From media to insurance

Technology expert has led digital transformation across several industries, of which insurance is the latest

From media to insurance

Insurance News

By Gabriel Olano

Last month, Yue Mei Yuan (pictured above) joined insurance technology firm Surer as chief technology officer, making the jump from the media industry, where he was technical business partner at SPH Media, to insurance.

Insurance Business caught up with Yue recently, and he talked about his career path as well as digital transformation issues encountered by both media and insurance industries.

Yue began his career as a web developer, working for various firms, such as OgilvyAction Digital, Ribbet and Ascentis, with projects for brands such as Starbucks, Changi Travel and OCBC. At Ascentis, he rose to the role of assistant vice president for engineering, where he led a team of 20 developers.

“The opportunity to join SPH Media presented itself about two years back,” Yue said. “One of the driving factors for me to join was to test and experience a different culture – that of a huge organisation – and further honed my soft skills working with multiple parties and departments. My last held role was that of a technical business partner, which enabled me to do so.”

Yue’s first exposure to the insurance industry was a project with Direct Asia, and this was a turning point in his career.

“It was something that stayed with me through my career – how the insurance industry, which is something I consider to be very important, has so much room for tech improvement and digital transformation,” he said. “When the co-founders of Surer approached me and shared their vision of creating a digital ecosystem for key parties in the industry to work more seamlessly together, it struck me as an opportunity to not only work on something that I consider to be game-changing for this important industry, but also the opportunity to be part of a journey of a growing company.”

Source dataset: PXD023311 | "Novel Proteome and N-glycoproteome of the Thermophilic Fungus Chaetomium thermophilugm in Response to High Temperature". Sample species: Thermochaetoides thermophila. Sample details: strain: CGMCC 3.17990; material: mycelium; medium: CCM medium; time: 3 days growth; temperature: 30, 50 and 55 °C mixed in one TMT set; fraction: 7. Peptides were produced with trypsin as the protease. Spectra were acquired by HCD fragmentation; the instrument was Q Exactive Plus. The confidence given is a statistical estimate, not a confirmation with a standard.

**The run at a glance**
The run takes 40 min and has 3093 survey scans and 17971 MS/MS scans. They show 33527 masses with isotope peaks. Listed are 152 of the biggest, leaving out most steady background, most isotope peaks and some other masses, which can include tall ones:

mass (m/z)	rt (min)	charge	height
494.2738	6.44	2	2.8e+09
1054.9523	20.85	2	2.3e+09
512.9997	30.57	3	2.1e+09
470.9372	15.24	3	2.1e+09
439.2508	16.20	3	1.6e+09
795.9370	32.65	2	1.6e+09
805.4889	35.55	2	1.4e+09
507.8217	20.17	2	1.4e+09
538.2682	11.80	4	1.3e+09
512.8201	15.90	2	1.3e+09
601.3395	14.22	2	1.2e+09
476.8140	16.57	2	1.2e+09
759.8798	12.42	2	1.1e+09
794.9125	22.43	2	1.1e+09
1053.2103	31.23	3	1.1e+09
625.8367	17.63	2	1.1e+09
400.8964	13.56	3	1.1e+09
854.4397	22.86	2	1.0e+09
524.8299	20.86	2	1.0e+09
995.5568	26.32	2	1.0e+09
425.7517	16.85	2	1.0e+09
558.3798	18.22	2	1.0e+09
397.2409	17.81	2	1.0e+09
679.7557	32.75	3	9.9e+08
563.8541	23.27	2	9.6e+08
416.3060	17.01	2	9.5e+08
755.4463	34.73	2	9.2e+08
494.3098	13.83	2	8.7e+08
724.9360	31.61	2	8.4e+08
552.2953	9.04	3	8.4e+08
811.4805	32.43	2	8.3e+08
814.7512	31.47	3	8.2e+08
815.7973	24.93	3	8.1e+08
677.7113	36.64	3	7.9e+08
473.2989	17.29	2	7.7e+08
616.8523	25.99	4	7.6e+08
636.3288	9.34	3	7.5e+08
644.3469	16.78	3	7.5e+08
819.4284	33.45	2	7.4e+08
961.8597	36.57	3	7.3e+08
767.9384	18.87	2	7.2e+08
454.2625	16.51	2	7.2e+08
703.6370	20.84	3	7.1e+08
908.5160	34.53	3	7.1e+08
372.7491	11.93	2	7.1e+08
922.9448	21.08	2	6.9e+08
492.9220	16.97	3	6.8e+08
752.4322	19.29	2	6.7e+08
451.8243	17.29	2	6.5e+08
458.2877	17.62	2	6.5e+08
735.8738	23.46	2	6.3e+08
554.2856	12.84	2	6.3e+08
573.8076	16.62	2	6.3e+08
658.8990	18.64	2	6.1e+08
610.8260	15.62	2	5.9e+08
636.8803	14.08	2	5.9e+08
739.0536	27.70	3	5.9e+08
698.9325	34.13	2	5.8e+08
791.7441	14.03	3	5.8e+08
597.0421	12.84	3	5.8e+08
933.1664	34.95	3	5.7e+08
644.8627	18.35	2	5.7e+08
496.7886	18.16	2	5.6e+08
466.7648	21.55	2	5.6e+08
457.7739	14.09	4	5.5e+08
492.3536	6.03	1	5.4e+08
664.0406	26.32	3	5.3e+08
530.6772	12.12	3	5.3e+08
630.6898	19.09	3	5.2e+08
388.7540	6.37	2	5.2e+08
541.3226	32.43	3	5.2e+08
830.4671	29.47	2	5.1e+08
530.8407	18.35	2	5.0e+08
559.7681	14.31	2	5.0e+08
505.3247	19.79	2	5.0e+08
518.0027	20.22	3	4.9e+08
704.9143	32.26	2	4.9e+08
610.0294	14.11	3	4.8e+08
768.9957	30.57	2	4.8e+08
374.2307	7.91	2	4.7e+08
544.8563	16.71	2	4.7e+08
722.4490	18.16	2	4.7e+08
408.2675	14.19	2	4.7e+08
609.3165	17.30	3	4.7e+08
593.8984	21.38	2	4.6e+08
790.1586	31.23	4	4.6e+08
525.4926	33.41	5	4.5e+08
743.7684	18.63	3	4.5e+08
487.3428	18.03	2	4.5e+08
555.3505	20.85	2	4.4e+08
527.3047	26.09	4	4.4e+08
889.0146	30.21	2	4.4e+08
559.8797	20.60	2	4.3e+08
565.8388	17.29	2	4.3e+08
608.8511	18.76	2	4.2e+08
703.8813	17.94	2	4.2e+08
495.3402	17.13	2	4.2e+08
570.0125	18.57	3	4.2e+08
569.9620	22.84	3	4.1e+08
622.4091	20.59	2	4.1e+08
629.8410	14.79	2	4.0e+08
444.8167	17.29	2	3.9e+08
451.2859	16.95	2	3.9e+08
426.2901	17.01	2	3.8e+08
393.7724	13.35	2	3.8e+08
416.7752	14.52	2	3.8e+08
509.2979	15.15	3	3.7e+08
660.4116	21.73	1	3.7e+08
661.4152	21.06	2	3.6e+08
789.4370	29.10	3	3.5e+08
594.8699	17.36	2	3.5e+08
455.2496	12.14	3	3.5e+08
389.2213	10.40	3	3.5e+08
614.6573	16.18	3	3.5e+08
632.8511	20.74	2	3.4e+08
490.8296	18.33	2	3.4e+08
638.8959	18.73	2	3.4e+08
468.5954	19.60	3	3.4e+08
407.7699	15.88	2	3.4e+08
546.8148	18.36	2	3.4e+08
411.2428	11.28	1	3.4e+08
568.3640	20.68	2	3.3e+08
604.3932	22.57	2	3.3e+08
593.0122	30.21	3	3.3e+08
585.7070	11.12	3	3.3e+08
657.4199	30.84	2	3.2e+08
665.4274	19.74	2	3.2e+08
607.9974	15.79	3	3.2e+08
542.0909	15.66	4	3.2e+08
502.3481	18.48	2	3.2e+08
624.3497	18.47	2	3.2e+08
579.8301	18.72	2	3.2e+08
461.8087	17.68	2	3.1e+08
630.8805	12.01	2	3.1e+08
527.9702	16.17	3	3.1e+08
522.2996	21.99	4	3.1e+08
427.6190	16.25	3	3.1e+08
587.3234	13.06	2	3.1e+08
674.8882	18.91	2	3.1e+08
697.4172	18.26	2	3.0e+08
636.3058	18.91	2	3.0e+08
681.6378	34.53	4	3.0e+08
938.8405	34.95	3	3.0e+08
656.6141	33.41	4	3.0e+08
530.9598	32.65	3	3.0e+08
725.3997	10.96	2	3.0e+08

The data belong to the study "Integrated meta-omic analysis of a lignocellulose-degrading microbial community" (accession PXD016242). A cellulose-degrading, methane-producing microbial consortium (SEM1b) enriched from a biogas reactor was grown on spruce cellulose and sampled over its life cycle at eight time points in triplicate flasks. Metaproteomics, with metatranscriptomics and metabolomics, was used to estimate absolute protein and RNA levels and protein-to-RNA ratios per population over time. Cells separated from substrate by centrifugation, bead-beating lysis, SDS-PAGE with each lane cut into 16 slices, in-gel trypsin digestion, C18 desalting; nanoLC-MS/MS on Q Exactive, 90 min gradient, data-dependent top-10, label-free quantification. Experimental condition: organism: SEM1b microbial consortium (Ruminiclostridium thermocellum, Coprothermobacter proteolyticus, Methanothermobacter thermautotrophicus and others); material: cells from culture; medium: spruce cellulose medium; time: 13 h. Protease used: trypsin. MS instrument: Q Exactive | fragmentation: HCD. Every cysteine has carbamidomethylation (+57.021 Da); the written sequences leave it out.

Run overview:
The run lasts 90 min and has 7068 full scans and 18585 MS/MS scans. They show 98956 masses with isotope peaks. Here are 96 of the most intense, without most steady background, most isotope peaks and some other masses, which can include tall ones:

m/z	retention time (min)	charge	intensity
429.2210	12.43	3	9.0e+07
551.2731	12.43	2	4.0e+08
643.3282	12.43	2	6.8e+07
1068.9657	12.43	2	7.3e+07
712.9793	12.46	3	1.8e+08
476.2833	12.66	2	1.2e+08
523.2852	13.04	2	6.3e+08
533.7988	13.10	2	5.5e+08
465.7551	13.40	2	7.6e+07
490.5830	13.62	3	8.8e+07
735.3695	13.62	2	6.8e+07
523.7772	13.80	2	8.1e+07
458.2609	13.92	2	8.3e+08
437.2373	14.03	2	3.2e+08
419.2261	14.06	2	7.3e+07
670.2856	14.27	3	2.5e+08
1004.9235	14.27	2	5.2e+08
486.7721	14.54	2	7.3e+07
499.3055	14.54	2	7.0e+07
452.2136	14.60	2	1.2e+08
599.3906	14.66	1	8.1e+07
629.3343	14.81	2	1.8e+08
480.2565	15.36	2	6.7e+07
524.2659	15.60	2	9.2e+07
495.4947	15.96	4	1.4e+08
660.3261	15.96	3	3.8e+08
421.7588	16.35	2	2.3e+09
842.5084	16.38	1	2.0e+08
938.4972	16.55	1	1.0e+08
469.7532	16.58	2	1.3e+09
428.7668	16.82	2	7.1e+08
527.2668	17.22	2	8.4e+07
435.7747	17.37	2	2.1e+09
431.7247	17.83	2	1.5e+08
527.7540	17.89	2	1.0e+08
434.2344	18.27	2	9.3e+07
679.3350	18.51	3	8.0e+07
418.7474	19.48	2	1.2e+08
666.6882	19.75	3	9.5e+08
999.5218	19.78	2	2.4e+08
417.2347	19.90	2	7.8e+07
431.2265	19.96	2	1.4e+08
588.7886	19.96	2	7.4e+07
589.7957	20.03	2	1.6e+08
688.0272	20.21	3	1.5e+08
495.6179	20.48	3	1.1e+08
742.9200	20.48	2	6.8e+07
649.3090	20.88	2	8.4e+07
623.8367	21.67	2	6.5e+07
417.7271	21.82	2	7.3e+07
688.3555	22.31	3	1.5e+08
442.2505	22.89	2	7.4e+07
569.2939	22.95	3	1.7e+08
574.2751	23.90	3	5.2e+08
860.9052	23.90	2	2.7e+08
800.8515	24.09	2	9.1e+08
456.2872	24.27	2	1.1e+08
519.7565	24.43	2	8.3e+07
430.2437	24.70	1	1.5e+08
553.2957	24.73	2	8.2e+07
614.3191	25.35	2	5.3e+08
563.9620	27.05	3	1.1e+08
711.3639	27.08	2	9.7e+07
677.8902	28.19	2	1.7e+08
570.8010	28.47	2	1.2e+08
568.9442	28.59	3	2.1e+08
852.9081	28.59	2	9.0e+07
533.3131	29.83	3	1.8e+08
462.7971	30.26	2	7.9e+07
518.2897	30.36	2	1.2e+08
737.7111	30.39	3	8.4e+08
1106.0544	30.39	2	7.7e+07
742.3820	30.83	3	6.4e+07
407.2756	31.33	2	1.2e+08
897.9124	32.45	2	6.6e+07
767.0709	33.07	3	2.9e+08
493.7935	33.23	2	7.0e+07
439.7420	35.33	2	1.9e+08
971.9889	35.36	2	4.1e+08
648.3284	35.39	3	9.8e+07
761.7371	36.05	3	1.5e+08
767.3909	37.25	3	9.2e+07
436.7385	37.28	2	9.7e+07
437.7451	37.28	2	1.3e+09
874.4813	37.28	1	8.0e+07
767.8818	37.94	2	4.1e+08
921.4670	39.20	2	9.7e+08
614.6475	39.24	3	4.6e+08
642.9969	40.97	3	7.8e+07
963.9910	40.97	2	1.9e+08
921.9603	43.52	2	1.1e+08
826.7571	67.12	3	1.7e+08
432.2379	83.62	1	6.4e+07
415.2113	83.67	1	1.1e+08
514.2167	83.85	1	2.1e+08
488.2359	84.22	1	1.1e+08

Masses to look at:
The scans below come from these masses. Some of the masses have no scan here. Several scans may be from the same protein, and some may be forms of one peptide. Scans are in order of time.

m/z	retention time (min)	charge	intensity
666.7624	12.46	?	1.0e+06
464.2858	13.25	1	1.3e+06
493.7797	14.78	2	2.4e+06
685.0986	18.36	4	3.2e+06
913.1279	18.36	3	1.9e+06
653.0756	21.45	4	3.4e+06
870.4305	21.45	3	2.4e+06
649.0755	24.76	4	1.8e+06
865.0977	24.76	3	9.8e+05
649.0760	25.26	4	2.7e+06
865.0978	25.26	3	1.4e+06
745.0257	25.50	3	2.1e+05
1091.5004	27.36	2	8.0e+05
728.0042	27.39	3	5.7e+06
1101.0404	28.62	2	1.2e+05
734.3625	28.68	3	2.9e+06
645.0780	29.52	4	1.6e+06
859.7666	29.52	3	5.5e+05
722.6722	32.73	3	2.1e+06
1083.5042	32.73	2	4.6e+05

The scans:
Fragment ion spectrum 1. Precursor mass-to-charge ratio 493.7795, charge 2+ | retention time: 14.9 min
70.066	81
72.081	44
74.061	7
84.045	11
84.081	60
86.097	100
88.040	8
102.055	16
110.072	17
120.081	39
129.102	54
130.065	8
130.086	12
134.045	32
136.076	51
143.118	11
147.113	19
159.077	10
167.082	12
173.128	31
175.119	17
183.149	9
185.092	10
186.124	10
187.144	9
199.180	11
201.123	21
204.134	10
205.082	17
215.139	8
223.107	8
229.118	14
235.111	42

According to Yue, there are a couple of key issues that are present in both media and insurance industries.

“First – which may not directly be technical – would be the complexities when it comes to convincing and finding a solution that works for the human enablers, who may have different goals,” Yue said. “While the tech may be available, I am always of the belief that human enablers are still core to many functions that leverage this tech (though I acknowledge the growing usefulness of AI).”

Yue said this complicates the process of driving buy-in towards digital transformation.

“What excites me with Surer is that the vision is not to build siloed, piecemeal solutions but the creation of this digital ecosystem for multiple functions to interact with and in so, solve each other’s problems while being supercharged by tech,” he said.

The second issue Yue identified was leveraging technology to make processes and workflow simpler and more efficient.

“I have seen some technical solutions that have been implemented that ended up being more of a hindrance than help, where tech is implemented for the sake of tech,” he said. “At Surer, we definitely aspire to be a practical solution first and foremost.”

Yue said that the Singaporean insurance market’s adoption of technology has been more gradual that larger markets such as China, Europe and the US. However, the COVID-19 pandemic has accelerated this, making insurers and intermediaries more receptive to digital transformation.

“We are seeing a mindset shift, where technology is now sought to be used complementarity with human enablers instead of being used to disrupt and shake up the entire industry,” Yue said. “Many insurtech firms, insurers and even intermediaries are more open to collaborations to essentially work together to deliver a better proposition to the end customer.”

With many companies are talking about digital transformation, Yue said that this is not a one-time effort and is not a “magic bullet” that solves all problems at one go.

“Management teams are now savvier to the idea that this is something that takes time and should be done in well-thought-out steps,” Yue said. “First is looking at technology to support and supercharge an existing process – the process that has been built over many years – instead of rethinking the entire process. I believe the industry in general will be a lot more collaborative, and we are already seeing big traditional insurers working with more insurtech firms to drive mutually beneficial goals. These goals should bring greater satisfaction to the end customer, the policyholder.”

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